HOOPP's CEO on Pension Delivery and More

Yaelle Gang, editor of Canadian Investment Review, recently wrote a good comment on HOOPP's outgoing CEO Jim Keohane reflecting on his career and LDI strategy:
Twenty years ago, Jim Keohane was brought into the Healthcare of Ontario Pension Plan to launch its derivatives program. Since then, he’s climbed his way to the role of president and chief investment officer, grown his reputation as a trailblazer in liability-driven investing and navigated the pension fund through the financial crisis with positive returns.

“Prior to me being here, HOOPP had never done a derivative transaction so I was brought in for that reason,” he says. And now, the HOOPP is known around the world for its LDI strategy, which has derivatives at its core.

The LDI strategy began as a result of the technology meltdown of 2000- 2002, when the HOOPP quickly moved from surplus to deficit, says Keohane. “Effectively, our assets and liabilities moved in a different direction, so the liabilities went up and the assets went down, which is kind of the perfect storm, if you will, and we tried to think about ways that we could reduce that mismatch.”

The HOOPP’s previous derivatives transactions had allowed it to separate alpha and beta, using the arrangements to break a portfolio down to its component return streams, he says. “If you wanted to break down a portfolio into its component returns streams, you could think of it along the lines of the capital asset pricing model: risk-free, plus beta, plus alpha. Risk-free for us is long-term bonds, essentially. Beta is your exposure to risky asset classes, so you can get that through derivatives. So rather than actually physically being invested in equities, you can actually get that using equity index futures or options or swaps. And then alpha is any active management strategy.”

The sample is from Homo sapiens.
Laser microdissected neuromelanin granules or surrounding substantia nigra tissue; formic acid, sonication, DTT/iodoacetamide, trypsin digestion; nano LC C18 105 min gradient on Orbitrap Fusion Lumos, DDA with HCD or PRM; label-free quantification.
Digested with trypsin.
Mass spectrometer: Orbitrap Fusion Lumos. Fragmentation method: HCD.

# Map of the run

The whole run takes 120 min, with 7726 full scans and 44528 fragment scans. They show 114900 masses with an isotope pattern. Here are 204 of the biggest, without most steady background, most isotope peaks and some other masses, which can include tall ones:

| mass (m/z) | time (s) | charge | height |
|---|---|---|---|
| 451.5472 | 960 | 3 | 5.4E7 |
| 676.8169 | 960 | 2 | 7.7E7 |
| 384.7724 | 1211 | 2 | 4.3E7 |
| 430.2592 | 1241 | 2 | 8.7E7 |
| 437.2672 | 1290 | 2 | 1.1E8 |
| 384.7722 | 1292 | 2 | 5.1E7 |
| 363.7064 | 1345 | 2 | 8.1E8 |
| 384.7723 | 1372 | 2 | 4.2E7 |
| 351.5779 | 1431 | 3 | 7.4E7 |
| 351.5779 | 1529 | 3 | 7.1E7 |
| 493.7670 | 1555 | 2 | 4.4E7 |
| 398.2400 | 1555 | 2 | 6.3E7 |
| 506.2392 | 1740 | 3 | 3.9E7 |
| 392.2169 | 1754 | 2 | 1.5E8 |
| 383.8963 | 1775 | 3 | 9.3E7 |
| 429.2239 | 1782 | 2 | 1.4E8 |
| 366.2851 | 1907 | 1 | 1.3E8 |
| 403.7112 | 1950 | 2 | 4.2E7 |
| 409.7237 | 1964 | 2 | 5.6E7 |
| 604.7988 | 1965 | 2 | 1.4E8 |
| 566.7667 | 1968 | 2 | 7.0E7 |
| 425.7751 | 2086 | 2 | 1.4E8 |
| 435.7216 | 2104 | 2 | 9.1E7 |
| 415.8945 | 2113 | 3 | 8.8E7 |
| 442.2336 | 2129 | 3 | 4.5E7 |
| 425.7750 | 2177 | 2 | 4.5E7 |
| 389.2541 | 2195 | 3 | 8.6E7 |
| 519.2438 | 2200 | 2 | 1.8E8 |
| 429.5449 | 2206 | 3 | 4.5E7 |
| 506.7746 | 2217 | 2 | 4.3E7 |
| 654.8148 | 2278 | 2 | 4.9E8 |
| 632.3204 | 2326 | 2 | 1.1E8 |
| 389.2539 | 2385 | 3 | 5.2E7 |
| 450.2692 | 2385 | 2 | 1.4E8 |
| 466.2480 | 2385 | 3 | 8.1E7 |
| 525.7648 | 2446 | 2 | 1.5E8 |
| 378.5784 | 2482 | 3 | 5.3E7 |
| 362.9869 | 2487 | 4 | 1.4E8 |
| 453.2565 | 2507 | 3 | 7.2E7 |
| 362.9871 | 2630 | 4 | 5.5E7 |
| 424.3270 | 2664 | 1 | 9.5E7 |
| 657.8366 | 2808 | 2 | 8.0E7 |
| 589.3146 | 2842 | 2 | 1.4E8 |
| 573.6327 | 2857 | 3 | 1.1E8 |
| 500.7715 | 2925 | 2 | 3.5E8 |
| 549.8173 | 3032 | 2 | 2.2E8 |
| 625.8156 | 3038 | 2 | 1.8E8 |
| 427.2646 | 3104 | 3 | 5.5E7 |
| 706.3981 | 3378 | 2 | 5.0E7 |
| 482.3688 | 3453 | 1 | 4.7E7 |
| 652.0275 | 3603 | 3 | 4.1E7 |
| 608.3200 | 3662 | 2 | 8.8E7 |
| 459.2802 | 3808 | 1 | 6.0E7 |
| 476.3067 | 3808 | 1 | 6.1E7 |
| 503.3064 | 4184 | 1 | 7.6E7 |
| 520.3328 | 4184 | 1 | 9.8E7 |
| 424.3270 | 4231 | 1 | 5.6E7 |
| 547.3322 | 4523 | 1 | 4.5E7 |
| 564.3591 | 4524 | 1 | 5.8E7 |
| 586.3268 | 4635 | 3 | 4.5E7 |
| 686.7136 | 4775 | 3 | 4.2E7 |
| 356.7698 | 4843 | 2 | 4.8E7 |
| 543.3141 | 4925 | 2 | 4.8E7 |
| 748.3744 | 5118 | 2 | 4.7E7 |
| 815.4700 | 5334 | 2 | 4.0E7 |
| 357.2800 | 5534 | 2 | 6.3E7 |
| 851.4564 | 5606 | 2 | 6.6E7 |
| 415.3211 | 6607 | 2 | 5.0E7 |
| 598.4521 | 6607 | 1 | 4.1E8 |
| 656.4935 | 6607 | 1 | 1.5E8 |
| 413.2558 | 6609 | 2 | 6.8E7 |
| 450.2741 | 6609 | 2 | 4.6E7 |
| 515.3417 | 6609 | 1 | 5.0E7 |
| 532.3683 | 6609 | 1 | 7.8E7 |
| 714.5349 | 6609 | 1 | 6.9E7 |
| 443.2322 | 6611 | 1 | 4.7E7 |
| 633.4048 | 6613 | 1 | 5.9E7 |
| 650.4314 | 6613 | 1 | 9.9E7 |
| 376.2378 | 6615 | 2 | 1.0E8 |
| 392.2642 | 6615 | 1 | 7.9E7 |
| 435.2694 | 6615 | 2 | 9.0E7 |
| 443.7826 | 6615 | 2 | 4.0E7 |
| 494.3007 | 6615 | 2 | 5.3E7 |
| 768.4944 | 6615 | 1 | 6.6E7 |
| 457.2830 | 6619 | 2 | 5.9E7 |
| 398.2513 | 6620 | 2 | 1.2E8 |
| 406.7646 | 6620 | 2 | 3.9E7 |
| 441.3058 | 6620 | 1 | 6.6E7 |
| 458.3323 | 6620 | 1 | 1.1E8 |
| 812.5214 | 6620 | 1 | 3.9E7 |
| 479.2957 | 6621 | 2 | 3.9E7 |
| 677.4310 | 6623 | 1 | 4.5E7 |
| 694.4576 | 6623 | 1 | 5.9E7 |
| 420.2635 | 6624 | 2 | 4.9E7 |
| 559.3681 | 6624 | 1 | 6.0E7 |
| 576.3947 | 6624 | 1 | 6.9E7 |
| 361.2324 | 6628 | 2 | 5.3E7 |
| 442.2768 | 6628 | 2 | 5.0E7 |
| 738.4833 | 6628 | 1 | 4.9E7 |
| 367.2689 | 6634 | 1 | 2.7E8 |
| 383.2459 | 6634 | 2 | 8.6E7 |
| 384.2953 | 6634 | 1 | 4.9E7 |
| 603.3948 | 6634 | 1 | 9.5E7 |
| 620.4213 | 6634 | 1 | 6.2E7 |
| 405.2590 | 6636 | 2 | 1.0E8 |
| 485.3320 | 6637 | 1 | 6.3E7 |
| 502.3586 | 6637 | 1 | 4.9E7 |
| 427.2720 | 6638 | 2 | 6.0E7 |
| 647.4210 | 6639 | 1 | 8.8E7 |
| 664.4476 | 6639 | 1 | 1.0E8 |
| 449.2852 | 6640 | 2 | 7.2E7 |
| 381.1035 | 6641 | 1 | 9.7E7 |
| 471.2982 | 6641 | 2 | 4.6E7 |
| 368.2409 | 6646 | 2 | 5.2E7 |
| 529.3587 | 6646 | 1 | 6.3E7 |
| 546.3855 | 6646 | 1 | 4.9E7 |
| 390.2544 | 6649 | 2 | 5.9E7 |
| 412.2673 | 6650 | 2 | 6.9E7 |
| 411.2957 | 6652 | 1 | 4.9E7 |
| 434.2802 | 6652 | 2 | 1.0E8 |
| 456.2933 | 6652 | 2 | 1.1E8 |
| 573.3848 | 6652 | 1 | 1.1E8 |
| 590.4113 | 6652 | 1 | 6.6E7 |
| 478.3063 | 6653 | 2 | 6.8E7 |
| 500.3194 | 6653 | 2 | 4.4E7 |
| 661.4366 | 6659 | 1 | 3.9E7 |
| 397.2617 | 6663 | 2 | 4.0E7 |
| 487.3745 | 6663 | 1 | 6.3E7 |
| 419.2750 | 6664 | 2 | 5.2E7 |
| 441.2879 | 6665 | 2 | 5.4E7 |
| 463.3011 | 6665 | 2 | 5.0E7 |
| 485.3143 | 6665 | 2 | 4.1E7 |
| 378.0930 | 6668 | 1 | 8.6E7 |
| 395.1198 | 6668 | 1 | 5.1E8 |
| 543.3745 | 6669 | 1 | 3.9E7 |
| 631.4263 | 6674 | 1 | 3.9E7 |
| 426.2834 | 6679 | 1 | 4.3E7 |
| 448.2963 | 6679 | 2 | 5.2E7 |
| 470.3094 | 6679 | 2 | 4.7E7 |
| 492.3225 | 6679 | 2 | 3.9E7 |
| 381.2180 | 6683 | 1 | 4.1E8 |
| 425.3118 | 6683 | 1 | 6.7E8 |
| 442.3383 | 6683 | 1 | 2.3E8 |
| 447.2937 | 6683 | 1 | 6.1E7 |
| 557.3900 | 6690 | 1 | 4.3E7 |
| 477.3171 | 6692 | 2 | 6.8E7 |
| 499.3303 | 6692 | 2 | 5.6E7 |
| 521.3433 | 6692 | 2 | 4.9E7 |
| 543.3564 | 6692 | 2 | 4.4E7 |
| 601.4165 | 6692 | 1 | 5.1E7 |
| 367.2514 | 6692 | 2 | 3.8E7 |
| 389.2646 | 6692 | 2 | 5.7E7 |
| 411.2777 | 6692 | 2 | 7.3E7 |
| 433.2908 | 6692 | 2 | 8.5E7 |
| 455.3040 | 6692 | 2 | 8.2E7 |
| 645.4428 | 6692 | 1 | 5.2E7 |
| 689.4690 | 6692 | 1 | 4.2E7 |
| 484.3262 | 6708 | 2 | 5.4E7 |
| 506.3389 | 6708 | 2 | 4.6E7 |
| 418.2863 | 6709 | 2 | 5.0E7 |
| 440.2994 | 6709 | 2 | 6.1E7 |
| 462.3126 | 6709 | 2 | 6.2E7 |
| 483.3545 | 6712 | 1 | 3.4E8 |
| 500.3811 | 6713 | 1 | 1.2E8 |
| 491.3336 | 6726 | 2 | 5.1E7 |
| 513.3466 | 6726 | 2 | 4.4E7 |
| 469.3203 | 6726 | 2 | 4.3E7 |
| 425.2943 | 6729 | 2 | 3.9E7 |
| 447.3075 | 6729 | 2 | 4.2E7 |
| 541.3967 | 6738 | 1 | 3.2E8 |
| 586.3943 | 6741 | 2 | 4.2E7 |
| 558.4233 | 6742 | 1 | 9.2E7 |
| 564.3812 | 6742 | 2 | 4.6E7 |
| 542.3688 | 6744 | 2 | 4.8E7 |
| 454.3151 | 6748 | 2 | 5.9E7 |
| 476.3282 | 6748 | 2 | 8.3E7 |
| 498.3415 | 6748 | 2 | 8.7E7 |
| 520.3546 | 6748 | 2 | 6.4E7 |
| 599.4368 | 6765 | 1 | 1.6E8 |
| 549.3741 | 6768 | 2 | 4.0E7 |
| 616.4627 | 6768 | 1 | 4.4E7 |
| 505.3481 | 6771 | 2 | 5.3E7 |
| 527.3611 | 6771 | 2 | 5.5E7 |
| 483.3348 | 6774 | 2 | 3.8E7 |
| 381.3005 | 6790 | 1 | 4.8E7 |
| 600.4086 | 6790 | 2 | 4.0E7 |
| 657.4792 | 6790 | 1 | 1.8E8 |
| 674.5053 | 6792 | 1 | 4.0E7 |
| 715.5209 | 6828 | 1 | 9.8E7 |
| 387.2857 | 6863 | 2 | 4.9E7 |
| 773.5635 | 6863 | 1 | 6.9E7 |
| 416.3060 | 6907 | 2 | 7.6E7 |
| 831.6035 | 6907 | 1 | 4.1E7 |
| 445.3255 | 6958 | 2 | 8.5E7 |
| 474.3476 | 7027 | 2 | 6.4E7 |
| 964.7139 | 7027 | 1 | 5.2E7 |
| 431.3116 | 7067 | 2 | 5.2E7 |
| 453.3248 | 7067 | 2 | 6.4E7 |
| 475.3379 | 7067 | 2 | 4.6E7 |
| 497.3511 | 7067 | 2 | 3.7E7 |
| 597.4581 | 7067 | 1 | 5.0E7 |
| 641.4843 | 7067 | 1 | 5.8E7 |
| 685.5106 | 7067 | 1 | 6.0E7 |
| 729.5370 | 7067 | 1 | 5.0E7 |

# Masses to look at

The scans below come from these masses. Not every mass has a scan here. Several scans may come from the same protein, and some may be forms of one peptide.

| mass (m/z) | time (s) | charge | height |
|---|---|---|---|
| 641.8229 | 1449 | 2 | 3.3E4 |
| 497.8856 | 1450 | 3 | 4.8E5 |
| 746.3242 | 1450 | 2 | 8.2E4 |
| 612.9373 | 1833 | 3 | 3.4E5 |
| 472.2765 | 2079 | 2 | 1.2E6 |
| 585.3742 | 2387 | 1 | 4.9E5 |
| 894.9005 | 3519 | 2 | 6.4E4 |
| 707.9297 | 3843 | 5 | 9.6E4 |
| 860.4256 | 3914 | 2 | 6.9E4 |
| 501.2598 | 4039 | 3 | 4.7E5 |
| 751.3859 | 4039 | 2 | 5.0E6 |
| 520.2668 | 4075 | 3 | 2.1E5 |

Typically, alpha is security selection, notes Keohane. However, a plan can use any absolute return strategy to substitute stock selection. This allowed the HOOPP to build its portfolio based on the building blocks as opposed to asset classes.

Most of the pension fund’s physical assets are in a liability-matching portfolio, with interest-rate sensitive and inflation-sensitive assets, such as real-return bonds, long-term bonds and real estate.

Then, as part of its return-seeking, the HOOPP layers on equity and credit exposure using derivatives, as well as internally executed absolute return strategies. The strategy also includes private equity.

The LDI approach allowed the plan to beat the financial crisis and produce a positive return for 2008 and 2009 combined, highlights Keohane.

Also, after looking at risk and stress testing, the HOOPP made a shift in 2007, moving 30 per cent of its money out of equities into long-term bonds and real return bonds. “We actually didn’t get very badly hurt because of that,” says Keohane. “And that actually benefited us quite a bit because being in a defensive position enabled us to buy long-term assets in 2008 at very attractive prices that benefited the fund for several years after that.”